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Research Findings

Men hit by ‘inexplicable’ greater cancer risk

Men hit by ‘inexplicable’ greater cancer risk

Men are almost 40 per cent more likely than women to die from cancer, reveals a report published 15 June 2009 by the National Cancer Intelligence Network (NCIN) and Cancer Research UK together with the Men’s Health Forum to mark Men’s Health Week.

And they are 16 per cent more likely to develop the disease in the first place.

After excluding breast cancer and cancers specific to one or other sex from the analysis*, the difference is even greater – with men being almost 70 per cent more likely to die from cancer and over 60 per cent more likely to develop the disease.

The researchers then looked at the figures, excluding lung cancer as well, because the disease and its main risk factor, smoking, is known to be more common in men.

They expected to see that, across the broad range of remaining cancer types, men and women were just as likely as each other to die from and get the disease.

But they found that for all of these cancers combined, men were still 70 per cent more likely than women to die from cancer and 60 per cent more likely to get cancer.

Experts suggest that a possible explanation for the differences seen for some types of cancer could be down to stereotypical male behaviour – like down playing important early symptoms and having an unhealthy lifestyle.

Professor David Forman, information lead for the NCIN, said: “For many of the types of cancer we looked at that affect both sexes, there’s no known biological reason why men should be at a greater risk than women, so we were surprised to see such consistent differences.

“After taking out the effect of age, men were significantly more likely than women to die from every one of the specific types of cancer considered and, apart from melanoma, they were also significantly more likely to develop the disease.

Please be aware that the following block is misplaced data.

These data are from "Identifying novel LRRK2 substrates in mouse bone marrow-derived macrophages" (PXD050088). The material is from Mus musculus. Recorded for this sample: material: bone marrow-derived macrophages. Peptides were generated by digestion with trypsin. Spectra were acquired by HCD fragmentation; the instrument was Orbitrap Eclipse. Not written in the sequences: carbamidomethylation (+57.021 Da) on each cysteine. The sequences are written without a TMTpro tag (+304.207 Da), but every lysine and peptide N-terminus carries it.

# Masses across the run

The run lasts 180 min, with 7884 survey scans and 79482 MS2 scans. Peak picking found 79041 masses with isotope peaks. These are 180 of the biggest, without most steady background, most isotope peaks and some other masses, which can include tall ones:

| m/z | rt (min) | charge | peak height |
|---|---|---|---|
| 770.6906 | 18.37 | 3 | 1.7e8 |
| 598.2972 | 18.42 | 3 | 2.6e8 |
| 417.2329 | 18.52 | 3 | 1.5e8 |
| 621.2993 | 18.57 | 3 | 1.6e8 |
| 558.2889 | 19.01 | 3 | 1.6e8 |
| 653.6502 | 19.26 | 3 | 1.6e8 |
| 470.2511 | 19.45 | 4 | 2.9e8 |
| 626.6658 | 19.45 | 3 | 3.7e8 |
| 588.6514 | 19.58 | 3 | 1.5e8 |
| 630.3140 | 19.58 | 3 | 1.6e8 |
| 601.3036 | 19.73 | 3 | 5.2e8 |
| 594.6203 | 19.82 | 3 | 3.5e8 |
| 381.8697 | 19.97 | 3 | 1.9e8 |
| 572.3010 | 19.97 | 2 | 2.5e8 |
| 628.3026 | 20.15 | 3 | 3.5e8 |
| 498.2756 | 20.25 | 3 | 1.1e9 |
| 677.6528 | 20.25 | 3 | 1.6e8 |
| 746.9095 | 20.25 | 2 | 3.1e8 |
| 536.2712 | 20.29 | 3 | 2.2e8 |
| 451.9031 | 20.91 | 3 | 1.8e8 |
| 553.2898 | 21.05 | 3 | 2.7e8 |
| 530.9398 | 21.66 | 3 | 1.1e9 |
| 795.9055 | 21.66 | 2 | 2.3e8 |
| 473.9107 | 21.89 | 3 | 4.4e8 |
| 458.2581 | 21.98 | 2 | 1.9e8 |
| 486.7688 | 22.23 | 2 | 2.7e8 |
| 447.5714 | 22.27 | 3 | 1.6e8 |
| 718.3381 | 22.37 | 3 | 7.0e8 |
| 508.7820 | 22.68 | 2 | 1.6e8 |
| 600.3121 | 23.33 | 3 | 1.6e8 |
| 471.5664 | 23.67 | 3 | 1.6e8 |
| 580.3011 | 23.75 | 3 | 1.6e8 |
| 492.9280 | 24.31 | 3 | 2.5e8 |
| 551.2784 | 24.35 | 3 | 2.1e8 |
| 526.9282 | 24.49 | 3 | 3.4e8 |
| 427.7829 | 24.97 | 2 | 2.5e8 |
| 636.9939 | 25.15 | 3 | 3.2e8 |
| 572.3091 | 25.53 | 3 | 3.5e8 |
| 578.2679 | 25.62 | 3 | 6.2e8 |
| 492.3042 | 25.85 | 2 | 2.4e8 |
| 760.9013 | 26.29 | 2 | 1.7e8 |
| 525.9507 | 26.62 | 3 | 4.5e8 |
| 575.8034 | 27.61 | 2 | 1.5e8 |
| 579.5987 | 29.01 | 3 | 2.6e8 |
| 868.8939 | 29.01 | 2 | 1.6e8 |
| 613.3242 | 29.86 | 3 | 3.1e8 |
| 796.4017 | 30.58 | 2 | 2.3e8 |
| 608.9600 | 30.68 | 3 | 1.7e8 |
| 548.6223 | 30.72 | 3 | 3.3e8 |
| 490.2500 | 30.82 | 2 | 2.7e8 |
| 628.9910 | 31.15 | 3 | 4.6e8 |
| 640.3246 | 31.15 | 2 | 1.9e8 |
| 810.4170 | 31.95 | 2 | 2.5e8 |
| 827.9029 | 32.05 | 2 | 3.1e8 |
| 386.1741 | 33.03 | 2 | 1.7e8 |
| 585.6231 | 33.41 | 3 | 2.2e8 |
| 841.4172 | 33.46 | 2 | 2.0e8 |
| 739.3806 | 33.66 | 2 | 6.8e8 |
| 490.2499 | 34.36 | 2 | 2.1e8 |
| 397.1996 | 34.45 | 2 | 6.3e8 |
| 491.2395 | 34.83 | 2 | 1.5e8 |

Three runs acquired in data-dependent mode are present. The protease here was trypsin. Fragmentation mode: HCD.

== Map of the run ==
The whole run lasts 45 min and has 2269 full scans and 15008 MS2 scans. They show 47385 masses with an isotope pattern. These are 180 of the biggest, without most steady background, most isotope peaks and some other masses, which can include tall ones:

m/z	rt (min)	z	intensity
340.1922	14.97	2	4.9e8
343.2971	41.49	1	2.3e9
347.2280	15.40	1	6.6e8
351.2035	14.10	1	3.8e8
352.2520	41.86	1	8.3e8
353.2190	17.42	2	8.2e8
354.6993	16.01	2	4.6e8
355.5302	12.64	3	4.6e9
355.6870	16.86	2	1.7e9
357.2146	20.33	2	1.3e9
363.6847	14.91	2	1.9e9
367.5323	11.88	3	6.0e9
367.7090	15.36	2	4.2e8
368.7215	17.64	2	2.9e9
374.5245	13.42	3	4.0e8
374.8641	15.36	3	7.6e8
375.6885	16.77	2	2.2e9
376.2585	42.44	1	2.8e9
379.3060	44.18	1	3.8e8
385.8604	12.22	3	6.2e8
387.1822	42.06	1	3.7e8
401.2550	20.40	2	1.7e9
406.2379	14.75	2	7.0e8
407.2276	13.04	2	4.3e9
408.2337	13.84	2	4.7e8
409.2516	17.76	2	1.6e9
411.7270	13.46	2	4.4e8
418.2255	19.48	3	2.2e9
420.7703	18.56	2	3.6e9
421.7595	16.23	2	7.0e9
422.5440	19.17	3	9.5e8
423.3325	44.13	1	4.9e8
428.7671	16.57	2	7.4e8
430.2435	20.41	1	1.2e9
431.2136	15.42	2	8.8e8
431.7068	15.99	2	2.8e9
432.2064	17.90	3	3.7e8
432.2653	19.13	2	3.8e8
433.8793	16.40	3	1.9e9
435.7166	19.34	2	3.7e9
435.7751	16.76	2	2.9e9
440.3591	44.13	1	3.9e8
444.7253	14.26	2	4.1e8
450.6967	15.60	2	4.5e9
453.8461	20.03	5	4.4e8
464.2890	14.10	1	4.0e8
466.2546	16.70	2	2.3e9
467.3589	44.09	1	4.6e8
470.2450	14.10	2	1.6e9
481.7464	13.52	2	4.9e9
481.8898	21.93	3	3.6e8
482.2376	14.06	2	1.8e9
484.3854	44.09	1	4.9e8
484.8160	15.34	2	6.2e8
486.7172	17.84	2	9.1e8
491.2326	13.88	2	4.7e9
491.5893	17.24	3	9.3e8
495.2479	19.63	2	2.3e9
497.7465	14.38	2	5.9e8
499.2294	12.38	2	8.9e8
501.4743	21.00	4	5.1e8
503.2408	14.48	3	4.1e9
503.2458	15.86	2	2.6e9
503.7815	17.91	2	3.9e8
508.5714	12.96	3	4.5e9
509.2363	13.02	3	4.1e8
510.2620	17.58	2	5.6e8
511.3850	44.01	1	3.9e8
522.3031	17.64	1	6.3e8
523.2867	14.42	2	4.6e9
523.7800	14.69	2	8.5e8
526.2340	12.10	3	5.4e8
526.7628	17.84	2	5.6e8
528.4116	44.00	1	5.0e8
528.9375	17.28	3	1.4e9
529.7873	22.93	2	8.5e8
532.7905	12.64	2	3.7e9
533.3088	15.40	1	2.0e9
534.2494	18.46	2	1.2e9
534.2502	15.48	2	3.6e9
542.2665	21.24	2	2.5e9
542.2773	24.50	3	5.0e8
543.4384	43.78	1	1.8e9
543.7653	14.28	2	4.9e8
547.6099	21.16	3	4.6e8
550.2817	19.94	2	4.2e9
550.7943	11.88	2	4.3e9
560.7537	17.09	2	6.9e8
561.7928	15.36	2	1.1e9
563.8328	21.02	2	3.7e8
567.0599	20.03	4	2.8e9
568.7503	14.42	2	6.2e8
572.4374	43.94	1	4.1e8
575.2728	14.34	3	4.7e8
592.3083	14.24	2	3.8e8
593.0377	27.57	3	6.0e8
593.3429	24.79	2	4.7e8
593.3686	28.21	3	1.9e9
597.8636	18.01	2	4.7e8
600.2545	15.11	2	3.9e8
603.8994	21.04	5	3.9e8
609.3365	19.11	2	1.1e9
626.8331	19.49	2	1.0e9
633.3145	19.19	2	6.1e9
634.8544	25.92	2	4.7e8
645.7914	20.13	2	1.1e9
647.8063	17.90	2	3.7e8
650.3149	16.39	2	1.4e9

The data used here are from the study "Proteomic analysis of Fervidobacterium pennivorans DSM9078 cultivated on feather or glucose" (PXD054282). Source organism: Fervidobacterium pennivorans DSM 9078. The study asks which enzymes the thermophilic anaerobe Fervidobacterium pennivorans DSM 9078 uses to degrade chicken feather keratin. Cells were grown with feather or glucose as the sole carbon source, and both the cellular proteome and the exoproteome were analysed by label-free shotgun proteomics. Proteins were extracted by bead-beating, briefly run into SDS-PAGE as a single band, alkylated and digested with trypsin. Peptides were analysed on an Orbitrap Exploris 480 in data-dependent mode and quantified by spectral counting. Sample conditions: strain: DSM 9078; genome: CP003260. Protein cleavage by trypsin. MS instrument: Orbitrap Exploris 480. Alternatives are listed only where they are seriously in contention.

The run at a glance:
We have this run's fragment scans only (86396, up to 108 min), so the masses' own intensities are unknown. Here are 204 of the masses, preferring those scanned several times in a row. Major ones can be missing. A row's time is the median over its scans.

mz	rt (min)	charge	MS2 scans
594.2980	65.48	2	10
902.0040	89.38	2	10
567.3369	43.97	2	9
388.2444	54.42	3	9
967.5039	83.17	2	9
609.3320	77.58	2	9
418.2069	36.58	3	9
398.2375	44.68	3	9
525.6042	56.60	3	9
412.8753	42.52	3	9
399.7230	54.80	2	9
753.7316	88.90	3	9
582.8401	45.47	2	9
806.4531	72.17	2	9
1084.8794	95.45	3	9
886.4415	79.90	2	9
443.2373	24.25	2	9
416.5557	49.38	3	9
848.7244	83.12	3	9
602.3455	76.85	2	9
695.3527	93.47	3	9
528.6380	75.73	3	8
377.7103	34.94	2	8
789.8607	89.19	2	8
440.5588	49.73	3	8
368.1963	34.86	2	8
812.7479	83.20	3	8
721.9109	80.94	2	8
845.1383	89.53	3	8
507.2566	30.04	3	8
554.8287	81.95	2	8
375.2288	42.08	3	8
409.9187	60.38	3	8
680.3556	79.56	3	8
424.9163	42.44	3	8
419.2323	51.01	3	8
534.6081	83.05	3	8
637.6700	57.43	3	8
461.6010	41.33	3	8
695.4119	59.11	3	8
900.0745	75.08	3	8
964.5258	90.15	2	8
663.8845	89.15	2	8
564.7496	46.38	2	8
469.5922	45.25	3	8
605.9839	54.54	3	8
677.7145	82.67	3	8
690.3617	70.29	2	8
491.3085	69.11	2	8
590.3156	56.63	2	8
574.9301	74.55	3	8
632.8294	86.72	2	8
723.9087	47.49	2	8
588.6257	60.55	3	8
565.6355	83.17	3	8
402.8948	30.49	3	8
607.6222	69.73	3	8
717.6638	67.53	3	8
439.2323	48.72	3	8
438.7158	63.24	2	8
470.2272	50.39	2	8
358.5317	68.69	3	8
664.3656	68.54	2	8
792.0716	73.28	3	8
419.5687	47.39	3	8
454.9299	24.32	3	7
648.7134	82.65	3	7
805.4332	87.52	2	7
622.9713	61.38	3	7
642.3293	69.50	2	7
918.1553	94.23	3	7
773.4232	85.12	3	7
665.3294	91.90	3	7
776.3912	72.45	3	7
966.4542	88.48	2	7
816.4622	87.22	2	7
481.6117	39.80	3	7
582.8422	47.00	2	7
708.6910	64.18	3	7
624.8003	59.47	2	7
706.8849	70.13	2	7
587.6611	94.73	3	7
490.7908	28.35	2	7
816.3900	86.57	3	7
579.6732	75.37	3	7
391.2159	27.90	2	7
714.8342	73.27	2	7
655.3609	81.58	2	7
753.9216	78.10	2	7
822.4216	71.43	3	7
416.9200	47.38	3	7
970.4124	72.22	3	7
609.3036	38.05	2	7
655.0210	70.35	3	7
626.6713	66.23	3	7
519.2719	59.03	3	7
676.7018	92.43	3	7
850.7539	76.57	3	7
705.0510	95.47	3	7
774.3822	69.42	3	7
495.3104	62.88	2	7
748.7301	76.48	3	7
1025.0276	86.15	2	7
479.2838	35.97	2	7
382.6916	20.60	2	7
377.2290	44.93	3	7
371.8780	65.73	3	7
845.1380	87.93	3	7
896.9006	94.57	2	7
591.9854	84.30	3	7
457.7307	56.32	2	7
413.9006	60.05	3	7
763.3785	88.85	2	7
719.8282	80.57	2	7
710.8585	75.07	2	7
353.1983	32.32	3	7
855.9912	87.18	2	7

“Men have a reputation for having a ‘stiff upper lip’ and not being as health-conscious as women.

“What we see from this report could be a reflection of this attitude, meaning men are less likely to make lifestyle changes that could reduce their risk of the disease and less likely to go to their doctor with cancer symptoms. Late diagnosis makes most forms of the disease harder to treat.”

Professor Alan White, Professor of Men’s Health at Leeds Metropolitan University and Chair of the Men’s Health Forum, said: “The evidence shows that men are generally not aware that, as well as smoking, carrying excess weight around the waist, having a high alcohol intake and a poor diet and their family history all contribute to their increased risk of developing and dying prematurely from cancer, but more research needs to be done before we can be sure exactly why this gender gap exists.

“This report clearly demonstrates that a concerted effort needs to be made into getting the public, the health professionals and the policy makers aware of the risks men are facing. Many of these deaths could be avoided by changes in lifestyle and earlier diagnosis.”

* The remaining cancers were oesophagus, stomach, colorectal, liver, pancreas, malignant melanoma, kidney, bladder, brain and CNS, non-Hodgkin’s lymphoma, multiple myeloma and leukaemia. Breast cancer was also excluded from this analysis as it is very rare in men.

Source: Cancer Research UK media release 15 June 2009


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